Contributing Reporter

Do people want to hear the N-word or not?

Jamie Masada, owner of the Laugh Factory, says no.

After Michael Richards uttered the epithet heard round the world on Nov. 17, crowds at Masada's West Hollywood comedy club thinned.

"Groups of men walked by giving the Nazi salute and screaming the N-word," Masada said. "My customers outside kept walking away."

So Masada took action.

"I thought that instead of putting gas on the fire, I'll put water on it," Masada said. "We told the comedians that if they used the word they would be fined and the money would go to a charity in South Central Los Angeles."

And people are coming back.

Masada likens the fine to those levied on professional sports players and thinks the stance will eventually help, not hurt, ticket sales. He said the policy is also an apology to the Laugh Factory customers offended by Richards' tirade.

"When you're really sorry, you put your money where your mouth is," Masada said. "Like with Mel Gibson, if he was really sorry, he'd give some money to the Museum of Tolerance instead of hiring the biggest publicist in town and feeding the media a lot of rubbish."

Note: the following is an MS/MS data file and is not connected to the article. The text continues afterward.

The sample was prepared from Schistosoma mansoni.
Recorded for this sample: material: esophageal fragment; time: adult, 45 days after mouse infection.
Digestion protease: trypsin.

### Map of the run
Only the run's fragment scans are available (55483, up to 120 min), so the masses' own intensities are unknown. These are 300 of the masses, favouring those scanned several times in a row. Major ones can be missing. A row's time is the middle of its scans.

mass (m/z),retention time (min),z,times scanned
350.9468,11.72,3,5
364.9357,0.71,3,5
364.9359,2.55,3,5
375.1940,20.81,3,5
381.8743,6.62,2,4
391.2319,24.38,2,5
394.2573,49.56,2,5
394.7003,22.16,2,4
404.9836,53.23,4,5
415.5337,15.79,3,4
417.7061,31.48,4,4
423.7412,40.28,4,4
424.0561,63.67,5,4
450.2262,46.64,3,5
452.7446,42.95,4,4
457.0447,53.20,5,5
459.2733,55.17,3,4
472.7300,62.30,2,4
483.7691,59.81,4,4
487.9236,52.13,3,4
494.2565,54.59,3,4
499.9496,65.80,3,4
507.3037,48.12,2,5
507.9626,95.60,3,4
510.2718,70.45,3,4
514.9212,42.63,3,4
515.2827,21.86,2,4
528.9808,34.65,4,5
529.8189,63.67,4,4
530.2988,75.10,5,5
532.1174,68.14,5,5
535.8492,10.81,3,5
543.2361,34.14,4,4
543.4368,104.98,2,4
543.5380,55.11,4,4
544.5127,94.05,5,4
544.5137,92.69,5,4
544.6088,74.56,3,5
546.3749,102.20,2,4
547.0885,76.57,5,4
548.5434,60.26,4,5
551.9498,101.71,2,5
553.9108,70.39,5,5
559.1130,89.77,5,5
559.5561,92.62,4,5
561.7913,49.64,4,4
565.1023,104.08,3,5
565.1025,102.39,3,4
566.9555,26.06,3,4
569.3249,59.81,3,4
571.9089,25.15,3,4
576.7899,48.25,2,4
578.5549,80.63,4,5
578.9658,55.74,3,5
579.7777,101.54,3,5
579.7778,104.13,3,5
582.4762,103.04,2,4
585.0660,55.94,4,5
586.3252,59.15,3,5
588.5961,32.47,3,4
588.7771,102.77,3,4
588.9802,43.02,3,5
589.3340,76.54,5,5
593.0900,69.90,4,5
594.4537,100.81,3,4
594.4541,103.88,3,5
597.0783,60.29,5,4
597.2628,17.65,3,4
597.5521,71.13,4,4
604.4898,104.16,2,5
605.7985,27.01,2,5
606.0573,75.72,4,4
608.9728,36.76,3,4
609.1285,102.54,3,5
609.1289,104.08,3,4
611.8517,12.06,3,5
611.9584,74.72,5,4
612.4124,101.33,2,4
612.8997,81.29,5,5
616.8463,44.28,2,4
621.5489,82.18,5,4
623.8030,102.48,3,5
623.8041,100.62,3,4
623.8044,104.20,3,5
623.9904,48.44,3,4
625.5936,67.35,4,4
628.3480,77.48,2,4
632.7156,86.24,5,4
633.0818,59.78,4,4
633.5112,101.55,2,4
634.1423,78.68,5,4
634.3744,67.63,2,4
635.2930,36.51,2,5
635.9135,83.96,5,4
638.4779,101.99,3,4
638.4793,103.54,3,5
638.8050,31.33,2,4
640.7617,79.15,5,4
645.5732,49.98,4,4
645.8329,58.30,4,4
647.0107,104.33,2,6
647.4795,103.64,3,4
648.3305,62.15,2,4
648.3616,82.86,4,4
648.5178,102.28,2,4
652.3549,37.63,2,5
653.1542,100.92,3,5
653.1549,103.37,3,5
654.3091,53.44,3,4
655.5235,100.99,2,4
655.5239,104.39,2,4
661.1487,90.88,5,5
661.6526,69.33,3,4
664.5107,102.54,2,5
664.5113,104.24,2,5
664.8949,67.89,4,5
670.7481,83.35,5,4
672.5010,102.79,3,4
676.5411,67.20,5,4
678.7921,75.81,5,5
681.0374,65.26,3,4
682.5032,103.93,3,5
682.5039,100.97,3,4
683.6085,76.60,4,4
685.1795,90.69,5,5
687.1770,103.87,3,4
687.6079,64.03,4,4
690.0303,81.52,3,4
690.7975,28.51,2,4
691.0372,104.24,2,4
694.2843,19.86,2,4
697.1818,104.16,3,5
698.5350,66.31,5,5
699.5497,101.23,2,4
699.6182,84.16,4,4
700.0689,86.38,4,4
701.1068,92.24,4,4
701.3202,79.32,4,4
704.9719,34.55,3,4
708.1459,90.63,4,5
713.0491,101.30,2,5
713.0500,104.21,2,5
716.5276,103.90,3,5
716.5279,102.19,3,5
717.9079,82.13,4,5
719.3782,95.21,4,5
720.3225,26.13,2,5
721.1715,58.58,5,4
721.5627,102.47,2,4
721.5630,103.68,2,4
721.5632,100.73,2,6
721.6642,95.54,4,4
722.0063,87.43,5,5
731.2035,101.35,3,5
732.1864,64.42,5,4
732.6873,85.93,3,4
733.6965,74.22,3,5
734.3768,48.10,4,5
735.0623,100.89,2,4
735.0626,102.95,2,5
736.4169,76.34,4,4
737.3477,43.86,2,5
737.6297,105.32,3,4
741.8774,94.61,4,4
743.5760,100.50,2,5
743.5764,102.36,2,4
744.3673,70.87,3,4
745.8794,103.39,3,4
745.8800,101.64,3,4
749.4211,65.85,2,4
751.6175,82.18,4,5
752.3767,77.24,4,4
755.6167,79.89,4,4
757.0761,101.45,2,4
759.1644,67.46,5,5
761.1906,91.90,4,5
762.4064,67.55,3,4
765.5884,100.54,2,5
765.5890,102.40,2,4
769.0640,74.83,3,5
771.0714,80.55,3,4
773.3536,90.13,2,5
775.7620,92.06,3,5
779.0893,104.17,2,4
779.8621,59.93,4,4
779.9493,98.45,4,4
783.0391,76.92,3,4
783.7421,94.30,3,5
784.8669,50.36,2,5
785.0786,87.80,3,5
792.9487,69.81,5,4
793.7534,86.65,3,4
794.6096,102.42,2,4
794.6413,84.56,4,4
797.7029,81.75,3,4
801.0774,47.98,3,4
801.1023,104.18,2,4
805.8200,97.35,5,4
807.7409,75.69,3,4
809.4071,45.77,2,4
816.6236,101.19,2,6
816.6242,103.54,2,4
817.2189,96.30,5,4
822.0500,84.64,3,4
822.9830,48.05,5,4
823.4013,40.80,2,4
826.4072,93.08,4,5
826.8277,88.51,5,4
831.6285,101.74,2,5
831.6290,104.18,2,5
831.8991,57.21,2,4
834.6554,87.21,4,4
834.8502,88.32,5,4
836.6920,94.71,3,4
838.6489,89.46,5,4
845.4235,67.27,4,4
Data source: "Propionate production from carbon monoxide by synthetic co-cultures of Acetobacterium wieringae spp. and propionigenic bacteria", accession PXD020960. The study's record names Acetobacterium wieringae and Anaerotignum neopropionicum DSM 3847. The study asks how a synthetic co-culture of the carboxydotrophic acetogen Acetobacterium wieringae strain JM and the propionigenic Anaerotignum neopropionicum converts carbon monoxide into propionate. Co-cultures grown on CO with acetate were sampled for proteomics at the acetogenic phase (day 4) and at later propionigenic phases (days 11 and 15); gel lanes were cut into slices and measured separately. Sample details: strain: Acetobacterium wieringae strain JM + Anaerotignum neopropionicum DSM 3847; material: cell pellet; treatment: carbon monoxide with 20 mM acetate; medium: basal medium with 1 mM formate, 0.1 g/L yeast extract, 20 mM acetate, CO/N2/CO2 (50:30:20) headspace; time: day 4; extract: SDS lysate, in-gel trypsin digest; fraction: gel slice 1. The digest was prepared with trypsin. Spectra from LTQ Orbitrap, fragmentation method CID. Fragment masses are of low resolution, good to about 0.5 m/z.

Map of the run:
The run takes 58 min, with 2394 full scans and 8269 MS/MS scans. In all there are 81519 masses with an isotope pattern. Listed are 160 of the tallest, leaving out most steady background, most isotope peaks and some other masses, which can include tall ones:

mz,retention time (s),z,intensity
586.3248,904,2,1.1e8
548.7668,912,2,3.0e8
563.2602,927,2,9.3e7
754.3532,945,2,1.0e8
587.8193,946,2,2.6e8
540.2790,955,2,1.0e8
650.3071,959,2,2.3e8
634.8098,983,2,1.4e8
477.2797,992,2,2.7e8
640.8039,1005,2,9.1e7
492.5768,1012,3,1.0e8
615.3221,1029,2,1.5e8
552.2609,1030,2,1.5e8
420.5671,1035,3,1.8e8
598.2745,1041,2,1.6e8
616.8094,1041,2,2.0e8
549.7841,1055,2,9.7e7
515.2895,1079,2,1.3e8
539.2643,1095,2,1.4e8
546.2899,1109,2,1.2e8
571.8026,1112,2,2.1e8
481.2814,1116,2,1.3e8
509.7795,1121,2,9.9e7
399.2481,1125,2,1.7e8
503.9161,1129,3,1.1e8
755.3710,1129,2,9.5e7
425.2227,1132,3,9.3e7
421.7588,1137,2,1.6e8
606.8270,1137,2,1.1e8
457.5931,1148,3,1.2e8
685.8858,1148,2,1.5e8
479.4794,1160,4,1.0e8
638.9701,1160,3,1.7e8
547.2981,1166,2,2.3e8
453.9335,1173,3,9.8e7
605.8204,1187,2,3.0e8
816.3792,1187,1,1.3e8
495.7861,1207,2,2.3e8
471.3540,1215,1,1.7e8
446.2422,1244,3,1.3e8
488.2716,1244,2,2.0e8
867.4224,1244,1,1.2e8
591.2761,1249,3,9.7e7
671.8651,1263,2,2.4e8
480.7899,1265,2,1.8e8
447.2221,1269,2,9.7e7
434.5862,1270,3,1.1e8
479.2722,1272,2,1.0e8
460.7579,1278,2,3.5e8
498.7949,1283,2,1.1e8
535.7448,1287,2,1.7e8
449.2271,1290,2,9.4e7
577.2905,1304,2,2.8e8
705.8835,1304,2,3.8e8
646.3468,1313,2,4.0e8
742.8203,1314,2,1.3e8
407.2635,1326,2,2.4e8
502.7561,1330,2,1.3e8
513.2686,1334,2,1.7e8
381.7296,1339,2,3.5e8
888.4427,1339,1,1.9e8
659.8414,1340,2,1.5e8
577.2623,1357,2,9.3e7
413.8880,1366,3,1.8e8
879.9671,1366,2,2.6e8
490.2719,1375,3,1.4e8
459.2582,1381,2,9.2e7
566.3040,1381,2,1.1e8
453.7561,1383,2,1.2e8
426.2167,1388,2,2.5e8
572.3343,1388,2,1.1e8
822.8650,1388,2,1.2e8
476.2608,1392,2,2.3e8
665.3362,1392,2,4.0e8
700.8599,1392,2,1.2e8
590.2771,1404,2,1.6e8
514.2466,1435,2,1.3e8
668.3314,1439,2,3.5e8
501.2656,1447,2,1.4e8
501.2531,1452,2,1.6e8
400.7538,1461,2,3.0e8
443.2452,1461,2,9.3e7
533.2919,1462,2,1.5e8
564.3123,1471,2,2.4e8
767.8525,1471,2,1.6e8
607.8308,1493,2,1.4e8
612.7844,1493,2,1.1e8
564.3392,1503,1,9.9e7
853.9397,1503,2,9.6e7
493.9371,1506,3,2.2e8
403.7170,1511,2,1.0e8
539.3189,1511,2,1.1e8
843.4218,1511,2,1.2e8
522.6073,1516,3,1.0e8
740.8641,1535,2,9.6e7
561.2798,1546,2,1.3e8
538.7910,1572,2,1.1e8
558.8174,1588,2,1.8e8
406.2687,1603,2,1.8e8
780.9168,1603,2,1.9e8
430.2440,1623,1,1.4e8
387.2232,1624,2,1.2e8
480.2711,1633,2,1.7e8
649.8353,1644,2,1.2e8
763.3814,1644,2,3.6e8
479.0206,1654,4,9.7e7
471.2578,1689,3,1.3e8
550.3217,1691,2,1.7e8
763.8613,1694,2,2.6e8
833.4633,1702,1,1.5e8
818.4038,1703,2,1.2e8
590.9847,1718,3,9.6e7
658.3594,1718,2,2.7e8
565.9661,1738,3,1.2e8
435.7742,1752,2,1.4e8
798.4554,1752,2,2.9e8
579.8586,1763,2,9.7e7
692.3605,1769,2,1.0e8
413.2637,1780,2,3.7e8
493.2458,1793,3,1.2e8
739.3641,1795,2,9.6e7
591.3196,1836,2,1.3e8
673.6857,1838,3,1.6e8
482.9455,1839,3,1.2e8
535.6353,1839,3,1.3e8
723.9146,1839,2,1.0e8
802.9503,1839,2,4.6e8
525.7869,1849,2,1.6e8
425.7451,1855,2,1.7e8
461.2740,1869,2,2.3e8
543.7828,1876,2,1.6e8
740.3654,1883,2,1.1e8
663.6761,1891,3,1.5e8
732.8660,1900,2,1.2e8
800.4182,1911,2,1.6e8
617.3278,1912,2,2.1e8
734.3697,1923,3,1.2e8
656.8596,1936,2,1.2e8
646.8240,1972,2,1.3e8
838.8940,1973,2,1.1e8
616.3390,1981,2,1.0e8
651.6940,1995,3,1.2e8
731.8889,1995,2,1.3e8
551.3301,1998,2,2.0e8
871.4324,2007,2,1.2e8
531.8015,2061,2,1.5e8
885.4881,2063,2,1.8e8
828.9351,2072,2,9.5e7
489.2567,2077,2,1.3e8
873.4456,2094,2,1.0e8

Masada maintains that Laugh Factory patrons will still see quality comedy. "That one word doesn't make you funny. If you're funny, you're funny without it," he said.

Dean Gelber, general manager at the competing Comedy Club, thinks the Laugh Factory went too far.

"Comedy is one of the last free forms of artistic expression," Gelber said. "We don't censor our comics. Chris Rock said (the N-word) last night and everyone was laughing."

Gelber says the Comedy Store has been unusually busy since the Laugh Factory's boycott began. "If anything, I think our sales are getting better because we're getting their business down here," Gelber said.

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